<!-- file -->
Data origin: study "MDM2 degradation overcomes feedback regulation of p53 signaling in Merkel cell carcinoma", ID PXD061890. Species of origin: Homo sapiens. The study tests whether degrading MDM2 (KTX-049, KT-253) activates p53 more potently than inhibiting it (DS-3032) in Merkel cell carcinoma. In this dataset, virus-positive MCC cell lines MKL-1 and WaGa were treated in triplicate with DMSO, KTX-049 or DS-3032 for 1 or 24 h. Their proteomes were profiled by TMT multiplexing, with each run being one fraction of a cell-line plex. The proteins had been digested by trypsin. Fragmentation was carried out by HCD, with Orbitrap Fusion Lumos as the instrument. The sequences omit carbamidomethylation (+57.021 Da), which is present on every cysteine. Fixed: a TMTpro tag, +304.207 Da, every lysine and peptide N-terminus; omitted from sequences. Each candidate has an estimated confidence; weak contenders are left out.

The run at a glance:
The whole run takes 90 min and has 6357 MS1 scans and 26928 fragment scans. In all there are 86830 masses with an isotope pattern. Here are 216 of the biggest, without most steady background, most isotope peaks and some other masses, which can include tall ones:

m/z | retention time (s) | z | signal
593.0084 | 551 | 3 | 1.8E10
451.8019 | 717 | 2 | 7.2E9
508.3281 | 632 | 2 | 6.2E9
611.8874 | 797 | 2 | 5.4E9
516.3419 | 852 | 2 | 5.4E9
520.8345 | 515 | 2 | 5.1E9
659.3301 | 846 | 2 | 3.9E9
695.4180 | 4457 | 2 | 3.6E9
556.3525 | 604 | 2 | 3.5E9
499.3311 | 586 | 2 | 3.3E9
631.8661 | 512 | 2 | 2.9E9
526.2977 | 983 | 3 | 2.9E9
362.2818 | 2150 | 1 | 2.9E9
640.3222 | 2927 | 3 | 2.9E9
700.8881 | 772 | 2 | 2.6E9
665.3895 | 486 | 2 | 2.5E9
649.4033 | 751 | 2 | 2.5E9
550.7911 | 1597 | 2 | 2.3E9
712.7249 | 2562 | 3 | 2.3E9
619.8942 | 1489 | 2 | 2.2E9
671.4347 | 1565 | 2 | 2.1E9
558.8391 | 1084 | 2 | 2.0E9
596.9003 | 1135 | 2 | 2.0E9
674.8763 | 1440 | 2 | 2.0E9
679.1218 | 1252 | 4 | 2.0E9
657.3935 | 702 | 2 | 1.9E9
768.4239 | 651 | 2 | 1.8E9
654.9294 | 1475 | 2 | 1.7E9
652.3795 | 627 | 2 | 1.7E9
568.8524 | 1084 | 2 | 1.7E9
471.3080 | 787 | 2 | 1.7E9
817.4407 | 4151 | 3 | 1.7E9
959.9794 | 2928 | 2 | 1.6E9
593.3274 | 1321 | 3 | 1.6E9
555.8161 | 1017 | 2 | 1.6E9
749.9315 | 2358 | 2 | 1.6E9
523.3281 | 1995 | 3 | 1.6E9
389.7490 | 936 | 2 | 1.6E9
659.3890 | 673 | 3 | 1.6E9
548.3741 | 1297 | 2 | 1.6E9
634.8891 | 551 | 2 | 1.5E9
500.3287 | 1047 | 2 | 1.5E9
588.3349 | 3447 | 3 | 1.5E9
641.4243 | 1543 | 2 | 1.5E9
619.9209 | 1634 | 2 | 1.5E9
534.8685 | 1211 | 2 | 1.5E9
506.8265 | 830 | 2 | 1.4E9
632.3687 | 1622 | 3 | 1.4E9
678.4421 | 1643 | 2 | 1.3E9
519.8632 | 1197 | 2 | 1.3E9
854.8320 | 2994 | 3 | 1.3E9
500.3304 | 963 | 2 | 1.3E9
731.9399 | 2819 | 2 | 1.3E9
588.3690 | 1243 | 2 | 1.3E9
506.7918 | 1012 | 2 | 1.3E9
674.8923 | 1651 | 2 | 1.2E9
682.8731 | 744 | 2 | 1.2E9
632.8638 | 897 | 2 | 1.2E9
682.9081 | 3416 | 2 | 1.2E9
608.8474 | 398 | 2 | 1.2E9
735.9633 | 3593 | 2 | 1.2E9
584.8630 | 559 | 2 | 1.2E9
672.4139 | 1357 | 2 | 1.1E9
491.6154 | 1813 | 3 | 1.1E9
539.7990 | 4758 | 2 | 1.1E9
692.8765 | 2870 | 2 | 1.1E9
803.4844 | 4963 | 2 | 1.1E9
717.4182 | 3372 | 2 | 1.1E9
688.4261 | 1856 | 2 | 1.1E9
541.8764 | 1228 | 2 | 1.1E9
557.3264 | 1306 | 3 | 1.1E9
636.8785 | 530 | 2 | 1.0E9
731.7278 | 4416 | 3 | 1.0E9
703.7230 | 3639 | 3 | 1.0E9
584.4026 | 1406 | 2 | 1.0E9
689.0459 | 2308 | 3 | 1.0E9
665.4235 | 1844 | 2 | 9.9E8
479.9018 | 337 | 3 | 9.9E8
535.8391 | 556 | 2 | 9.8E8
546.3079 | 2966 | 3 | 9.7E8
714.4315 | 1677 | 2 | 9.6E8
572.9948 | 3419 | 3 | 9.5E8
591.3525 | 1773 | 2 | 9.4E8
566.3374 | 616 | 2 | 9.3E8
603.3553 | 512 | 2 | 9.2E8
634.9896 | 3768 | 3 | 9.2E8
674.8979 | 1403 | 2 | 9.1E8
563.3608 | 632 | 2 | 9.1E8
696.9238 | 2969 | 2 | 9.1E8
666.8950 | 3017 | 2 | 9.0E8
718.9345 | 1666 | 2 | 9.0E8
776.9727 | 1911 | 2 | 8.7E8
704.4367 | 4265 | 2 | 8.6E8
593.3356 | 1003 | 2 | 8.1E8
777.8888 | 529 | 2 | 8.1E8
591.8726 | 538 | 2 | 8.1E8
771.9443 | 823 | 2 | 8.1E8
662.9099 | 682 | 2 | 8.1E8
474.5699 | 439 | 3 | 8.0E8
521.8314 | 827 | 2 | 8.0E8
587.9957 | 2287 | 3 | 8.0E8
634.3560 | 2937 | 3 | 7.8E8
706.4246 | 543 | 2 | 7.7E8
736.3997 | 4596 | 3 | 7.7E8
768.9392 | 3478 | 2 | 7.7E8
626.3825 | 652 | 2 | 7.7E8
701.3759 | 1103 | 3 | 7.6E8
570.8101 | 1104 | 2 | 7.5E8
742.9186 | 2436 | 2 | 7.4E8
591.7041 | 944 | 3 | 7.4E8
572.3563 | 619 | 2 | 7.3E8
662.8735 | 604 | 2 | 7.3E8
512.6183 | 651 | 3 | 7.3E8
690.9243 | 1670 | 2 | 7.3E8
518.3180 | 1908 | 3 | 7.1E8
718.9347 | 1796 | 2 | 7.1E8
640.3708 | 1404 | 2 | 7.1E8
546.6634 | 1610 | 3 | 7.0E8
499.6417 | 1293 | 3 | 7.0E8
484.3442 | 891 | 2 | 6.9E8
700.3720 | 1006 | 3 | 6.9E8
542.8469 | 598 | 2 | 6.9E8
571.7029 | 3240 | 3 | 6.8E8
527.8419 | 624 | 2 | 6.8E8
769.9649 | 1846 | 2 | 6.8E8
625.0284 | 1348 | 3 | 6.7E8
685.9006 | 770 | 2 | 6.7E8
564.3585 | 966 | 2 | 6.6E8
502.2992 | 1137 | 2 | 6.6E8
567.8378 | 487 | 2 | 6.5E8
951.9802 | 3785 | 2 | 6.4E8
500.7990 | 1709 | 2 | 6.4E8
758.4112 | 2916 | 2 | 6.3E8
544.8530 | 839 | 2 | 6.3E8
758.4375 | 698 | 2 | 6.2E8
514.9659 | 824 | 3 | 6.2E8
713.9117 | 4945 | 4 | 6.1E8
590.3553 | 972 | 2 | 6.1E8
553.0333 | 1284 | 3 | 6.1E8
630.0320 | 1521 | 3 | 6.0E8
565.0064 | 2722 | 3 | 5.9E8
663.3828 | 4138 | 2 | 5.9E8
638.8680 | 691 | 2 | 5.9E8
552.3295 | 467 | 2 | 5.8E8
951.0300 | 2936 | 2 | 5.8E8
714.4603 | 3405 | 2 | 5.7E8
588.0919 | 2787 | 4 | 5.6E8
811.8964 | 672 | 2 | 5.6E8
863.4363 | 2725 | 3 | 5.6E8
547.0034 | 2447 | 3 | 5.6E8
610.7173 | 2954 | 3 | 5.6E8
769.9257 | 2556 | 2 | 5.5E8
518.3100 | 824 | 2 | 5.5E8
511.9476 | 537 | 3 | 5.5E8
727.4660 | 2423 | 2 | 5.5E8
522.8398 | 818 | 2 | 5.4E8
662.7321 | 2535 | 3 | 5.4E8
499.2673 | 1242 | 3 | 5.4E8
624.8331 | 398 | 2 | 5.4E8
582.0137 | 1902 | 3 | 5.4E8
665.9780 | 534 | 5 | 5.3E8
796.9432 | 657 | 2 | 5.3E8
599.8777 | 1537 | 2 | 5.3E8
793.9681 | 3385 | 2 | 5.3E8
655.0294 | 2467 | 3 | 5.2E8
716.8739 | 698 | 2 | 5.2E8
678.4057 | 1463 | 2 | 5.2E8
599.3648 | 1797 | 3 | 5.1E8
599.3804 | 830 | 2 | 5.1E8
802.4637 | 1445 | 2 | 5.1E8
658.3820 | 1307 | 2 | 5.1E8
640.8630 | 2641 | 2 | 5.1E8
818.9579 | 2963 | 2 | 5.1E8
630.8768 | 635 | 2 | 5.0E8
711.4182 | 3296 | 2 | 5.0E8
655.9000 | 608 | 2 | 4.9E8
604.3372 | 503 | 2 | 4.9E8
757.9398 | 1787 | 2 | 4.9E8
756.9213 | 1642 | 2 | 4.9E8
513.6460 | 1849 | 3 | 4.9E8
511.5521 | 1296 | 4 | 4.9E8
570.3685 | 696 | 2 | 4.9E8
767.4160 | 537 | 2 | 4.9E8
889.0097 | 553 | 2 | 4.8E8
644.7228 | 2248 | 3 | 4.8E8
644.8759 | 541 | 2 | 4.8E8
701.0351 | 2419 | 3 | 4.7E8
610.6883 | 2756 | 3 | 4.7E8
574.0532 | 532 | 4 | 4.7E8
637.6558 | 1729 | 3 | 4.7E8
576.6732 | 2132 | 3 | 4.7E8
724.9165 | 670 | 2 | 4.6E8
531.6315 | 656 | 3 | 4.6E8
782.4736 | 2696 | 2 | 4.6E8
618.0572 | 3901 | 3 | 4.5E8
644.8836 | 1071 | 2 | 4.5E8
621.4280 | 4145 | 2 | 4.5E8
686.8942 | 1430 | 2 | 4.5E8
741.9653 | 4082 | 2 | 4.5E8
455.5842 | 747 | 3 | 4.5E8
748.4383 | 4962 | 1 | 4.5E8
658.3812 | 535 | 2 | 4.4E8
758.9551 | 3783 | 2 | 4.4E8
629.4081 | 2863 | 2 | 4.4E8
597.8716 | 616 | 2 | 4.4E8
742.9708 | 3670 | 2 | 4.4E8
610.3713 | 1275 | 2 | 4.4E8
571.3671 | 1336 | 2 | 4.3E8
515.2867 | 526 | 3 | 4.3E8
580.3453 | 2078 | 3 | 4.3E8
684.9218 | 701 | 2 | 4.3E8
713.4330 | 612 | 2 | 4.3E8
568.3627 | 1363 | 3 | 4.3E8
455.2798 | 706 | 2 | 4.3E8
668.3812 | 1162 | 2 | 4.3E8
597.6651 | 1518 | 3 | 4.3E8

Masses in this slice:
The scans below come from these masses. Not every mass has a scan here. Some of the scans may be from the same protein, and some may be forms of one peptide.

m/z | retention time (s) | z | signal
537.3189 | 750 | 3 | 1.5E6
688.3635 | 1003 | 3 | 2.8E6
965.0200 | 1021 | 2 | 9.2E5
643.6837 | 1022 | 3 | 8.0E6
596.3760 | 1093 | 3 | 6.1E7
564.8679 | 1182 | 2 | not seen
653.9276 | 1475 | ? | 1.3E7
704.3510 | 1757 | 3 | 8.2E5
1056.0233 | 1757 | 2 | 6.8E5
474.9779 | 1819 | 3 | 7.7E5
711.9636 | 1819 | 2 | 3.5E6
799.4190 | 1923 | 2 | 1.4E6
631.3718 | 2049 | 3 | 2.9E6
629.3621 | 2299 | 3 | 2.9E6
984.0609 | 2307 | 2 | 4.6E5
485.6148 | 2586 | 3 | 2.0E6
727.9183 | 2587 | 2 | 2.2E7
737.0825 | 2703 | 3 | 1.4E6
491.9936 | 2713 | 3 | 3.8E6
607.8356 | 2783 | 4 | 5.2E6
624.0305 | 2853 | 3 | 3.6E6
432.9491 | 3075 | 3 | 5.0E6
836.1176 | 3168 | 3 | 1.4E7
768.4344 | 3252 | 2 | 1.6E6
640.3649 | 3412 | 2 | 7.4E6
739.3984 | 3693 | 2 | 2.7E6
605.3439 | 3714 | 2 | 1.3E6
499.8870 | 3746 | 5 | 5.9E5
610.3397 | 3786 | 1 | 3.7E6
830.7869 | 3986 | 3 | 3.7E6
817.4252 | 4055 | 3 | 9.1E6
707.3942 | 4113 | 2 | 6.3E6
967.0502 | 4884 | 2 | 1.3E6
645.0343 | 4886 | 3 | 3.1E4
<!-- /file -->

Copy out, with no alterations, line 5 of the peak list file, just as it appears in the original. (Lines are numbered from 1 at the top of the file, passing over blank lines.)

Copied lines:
593.0084 | 551 | 3 | 1.8E10